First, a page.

Status of achieving the 2020-2029 emission reduction commitments under the NEC Directive 

In 2021, data reported by Member States indicate that 13 Member States met the emission reduction commitments set for the period 2020-2029 for all five main pollutants.

Figure 1 presents the number of Member States meeting their 2020-2029 national emission reduction commitments for the five main pollutants already in 2021. It clearly illustrates that reducing ammonia emissions continues to present a significant challenge to more than one third of Member States, with continued and enhanced efforts needed to lower them.

Figure 1. Number of Member States that met their 2020-2029 national emissions reduction commitments for the five main pollutants in 2021, and number of Member States that need to reduce their emission levels to meet their commitments

Note: This information is based on data provided by Member States, not yet checked by the European Commission. The numbers are subject to change in relation to the results of the NEC directive inventory review.

Efforts needed to meet national emission reduction commitments for 2020-2029 

Member States need to do more to achieve the national emission reduction commitments set for the period 2020-2029. 13 Member States failing to meet their emission reduction commitments in 2021 for at least one of the five main air pollutants.

Table 1 presents the percentage reductions still required for Member States to reach their 2020-2029 and 2030 emission reduction commitments. The required reductions are calculated as the percentage difference between 2021 reported emissions and the emission reduction commitments for 2020-2029 and for 2030 onwards.

Member States are divided into five groups:

  • Member States where current emission levels fulfil their emission reduction commitments;
  • Member States that need to reduce emissions by up to 10%;
  • Member States that need to reduce emissions by 10% to less than 30%;
  • Member States that need to reduce emissions by 30% to less than 50%;
  • Member States that need to reduce emissions by 50% or more.

Table 1. Percentage emission reductions (compared with 2021 levels) required by EU Member States to meet their emission reduction commitments for 2020-2029 and 2030 onwards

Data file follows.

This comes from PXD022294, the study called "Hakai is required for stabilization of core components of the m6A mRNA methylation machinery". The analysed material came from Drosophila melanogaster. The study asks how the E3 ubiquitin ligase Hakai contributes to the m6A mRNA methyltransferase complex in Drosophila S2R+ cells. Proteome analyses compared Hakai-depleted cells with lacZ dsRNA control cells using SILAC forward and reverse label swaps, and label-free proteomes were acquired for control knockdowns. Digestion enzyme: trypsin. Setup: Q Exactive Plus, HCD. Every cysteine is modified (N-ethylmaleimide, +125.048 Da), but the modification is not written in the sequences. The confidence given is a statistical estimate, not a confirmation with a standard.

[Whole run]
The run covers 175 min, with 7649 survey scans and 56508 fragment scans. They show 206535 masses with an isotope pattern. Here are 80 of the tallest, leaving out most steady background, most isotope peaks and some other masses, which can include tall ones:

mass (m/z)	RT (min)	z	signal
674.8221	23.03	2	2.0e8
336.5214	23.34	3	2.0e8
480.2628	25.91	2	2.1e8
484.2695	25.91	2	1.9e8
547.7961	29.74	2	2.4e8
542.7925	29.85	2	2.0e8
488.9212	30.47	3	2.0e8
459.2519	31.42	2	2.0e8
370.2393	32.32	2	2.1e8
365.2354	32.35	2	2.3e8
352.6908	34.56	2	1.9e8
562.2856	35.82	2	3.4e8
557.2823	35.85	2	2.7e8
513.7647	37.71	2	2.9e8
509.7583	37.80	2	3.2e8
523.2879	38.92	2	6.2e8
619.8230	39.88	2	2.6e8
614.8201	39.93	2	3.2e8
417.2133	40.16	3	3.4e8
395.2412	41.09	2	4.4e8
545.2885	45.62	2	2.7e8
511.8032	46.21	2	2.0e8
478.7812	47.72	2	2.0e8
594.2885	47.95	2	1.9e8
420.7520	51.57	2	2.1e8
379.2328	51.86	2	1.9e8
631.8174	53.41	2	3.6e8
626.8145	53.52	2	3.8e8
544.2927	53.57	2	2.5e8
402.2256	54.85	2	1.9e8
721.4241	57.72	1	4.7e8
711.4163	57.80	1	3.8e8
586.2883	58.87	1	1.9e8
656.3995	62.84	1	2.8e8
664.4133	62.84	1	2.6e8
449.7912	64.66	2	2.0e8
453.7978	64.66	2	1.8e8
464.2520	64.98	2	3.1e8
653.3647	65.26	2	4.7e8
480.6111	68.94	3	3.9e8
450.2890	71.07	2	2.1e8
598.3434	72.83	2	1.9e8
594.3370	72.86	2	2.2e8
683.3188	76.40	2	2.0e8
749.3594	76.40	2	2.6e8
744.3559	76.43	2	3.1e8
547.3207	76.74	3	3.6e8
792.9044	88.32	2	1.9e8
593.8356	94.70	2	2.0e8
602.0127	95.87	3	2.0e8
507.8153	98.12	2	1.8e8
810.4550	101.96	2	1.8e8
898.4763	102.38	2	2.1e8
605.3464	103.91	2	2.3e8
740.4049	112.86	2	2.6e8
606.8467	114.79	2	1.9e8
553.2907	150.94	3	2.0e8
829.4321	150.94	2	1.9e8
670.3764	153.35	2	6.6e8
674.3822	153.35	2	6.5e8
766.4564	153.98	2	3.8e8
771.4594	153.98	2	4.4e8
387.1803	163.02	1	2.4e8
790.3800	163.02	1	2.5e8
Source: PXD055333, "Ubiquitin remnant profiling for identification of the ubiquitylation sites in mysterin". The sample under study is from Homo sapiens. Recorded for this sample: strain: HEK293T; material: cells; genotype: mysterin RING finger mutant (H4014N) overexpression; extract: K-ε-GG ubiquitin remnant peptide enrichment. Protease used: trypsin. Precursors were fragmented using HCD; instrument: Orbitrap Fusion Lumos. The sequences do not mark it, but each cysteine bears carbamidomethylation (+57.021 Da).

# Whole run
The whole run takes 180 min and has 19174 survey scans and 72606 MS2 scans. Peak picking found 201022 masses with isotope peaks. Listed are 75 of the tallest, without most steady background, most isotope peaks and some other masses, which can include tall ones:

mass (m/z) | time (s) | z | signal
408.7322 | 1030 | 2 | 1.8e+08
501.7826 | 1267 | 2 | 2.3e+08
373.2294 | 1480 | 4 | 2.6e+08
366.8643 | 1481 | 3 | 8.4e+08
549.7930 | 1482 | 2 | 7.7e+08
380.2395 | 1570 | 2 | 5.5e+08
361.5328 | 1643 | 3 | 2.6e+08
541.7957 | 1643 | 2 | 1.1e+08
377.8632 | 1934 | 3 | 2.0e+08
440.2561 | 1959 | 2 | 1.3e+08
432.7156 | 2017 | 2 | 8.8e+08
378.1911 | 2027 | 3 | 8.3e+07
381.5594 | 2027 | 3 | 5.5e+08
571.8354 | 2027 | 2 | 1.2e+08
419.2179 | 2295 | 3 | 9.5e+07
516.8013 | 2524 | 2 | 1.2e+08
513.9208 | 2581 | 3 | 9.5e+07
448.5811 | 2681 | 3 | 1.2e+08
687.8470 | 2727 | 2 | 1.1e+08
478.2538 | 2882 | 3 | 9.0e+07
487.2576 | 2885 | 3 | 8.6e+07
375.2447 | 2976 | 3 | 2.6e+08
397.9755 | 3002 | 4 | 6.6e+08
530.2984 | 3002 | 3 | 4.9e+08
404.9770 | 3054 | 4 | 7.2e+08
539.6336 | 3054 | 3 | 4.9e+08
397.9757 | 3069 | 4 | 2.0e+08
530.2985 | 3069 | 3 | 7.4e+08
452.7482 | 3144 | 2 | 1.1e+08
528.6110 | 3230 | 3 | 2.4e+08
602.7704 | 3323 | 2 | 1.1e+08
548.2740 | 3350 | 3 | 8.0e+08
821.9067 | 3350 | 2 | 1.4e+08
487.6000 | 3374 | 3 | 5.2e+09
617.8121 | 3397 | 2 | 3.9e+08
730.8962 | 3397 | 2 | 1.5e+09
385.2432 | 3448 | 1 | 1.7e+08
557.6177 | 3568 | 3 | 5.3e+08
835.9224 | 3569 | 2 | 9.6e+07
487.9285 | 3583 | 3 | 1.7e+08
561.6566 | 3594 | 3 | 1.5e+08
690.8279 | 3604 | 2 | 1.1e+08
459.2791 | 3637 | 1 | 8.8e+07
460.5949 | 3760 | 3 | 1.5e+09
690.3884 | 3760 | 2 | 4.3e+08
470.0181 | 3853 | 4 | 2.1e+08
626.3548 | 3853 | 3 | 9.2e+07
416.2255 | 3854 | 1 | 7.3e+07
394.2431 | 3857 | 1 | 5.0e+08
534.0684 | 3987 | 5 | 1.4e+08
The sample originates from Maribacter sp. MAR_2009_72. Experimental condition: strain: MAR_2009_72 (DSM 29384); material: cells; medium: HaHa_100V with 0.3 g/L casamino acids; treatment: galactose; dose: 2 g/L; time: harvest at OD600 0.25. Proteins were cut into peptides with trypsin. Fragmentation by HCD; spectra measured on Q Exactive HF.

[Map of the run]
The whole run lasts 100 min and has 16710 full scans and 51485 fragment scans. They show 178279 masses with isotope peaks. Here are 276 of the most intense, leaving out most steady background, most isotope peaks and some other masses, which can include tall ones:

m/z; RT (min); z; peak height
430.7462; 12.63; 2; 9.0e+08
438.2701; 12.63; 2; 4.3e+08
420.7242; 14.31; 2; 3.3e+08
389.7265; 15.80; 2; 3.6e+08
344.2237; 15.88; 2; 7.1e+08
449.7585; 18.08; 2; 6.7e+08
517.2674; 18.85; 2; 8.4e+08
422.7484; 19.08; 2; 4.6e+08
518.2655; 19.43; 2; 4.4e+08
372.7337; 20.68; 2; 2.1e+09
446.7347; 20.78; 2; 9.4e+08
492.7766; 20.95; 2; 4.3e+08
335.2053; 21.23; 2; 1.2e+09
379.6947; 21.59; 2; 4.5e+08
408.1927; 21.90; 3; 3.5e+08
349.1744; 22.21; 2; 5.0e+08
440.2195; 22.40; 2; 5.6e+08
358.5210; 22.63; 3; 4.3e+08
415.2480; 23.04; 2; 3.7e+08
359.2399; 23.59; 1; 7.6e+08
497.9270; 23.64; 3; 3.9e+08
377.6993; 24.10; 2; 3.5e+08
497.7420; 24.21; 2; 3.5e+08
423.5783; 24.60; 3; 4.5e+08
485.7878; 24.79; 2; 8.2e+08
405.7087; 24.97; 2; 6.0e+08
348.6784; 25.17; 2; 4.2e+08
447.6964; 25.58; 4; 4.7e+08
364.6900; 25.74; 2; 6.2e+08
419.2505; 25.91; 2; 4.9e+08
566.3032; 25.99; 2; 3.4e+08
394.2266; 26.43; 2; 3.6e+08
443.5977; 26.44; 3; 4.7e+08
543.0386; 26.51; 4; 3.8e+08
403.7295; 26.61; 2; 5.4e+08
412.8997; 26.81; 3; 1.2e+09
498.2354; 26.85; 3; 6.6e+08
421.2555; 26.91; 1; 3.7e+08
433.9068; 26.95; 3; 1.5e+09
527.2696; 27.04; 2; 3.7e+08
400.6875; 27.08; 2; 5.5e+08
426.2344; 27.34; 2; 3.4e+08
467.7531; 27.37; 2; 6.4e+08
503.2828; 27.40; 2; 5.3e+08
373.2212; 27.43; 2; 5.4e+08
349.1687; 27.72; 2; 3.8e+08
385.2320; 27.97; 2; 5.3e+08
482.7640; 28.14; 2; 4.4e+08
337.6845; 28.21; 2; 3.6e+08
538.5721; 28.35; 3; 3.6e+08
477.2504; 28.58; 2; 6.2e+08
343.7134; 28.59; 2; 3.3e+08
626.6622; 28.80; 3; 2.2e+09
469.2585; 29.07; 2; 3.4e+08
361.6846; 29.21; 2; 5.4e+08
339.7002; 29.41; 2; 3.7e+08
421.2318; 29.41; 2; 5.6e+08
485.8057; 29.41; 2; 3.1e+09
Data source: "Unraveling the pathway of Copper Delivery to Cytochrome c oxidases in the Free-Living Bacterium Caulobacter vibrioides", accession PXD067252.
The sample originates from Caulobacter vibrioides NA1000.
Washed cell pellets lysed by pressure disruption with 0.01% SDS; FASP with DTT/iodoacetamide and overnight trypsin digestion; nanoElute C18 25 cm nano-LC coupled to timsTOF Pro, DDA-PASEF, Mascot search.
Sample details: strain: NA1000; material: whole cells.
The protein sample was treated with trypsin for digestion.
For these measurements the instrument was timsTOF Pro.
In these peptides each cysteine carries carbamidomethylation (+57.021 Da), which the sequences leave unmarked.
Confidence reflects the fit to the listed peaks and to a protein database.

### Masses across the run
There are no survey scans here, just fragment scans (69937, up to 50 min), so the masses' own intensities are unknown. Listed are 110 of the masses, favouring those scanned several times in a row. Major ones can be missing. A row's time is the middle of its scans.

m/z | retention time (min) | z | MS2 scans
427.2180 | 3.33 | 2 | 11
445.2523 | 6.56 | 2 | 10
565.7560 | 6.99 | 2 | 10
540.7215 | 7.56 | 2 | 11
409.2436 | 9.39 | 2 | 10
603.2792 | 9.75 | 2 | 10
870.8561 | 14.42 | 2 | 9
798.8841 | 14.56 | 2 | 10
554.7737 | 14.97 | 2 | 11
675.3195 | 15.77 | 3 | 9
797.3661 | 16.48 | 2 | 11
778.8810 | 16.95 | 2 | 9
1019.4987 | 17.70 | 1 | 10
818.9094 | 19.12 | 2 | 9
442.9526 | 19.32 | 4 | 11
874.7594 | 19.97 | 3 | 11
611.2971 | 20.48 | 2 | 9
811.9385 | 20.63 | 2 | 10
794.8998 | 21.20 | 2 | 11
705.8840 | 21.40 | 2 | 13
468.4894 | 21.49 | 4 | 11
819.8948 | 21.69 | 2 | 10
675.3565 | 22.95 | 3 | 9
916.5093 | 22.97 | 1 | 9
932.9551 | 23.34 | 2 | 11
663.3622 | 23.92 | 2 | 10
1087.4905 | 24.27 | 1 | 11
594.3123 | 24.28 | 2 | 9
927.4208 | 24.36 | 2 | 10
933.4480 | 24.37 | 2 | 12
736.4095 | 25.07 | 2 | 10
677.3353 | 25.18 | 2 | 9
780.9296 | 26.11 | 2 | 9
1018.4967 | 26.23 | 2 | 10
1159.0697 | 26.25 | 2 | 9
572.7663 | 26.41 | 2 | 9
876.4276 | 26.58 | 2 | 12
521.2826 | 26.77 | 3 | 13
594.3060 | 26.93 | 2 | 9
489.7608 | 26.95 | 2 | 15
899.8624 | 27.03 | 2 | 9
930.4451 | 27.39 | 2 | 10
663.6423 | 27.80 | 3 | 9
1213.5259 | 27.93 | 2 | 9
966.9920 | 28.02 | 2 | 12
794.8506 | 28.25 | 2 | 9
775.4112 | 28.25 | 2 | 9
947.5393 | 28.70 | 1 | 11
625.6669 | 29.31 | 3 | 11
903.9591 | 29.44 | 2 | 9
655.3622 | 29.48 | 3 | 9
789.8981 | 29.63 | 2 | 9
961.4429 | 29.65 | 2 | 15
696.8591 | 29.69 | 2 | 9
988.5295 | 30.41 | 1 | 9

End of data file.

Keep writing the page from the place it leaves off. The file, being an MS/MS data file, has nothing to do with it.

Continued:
Note: This information is based on data provided by Member States, not yet checked by the European Commission. The numbers are subject to change in relation to the results of the NEC Directive inventory review.

The NEC Directive (Article 5) establishes a process that allows Member States to adjust their emission inventories downwards for compliance checking. This can take place when the failure to comply with the national emission reduction commitments is due to Member States having applied improved emission inventory methods that have been updated in accordance with the latest scientific knowledge that has become available since the reduction commitments were originally set. Ireland submitted a flexibility application in 2023 for an inventory adjustment in relation to NMVOC. This application is taken into account in this current assessment.

 

10 Member States will have to further reduce NH3 emissions by up to 10% to meet their 2020-2029 national emission reduction commitments. In many Member States, NH3 emissions have decreased only slightly since 2005 or in some cases increased, highlighting the challenge of tackling these emissions. NH3 emissions impact biodiversity and contribute to the formation of secondary [4] PM2.5, the main air pollutant driving premature death in EU Member States. Reducing NH3 emissions is critical to achieving the zero pollution action plan target of reducing by 25% the EU ecosystems where air pollution threatens biodiversity.

Two Member States (Poland and Lithuania) need to reduce their NMVOC emissions to meet their 2020-2029 national emission reduction commitments. They need to reduce emissions by around 13% and 14% respectively.  

Two Member States (Lithuania and Romania) need to reduce their NOx emissions to meet their 2020-2029 national emission reduction commitments. They need to reduce emissions by around 32% and 7% respectively.

Three Member States need to reduce their PM2.5 emissions to meet their 2020-2029 national emission reduction commitments. Romania needs to reduce its PM2.5 emissions by around 26% compared to 2021 levels, while Poland and Hungary need to reduce their emissions by around 9% and 7%, respectively. PM2.5 is the air pollutant driving the most significant health problems and premature mortality, making the reduction of PM2.5 emissions critical to achieving the target of reducing the number of premature deaths by 55% by 2030, as set out in the Zero pollution action plan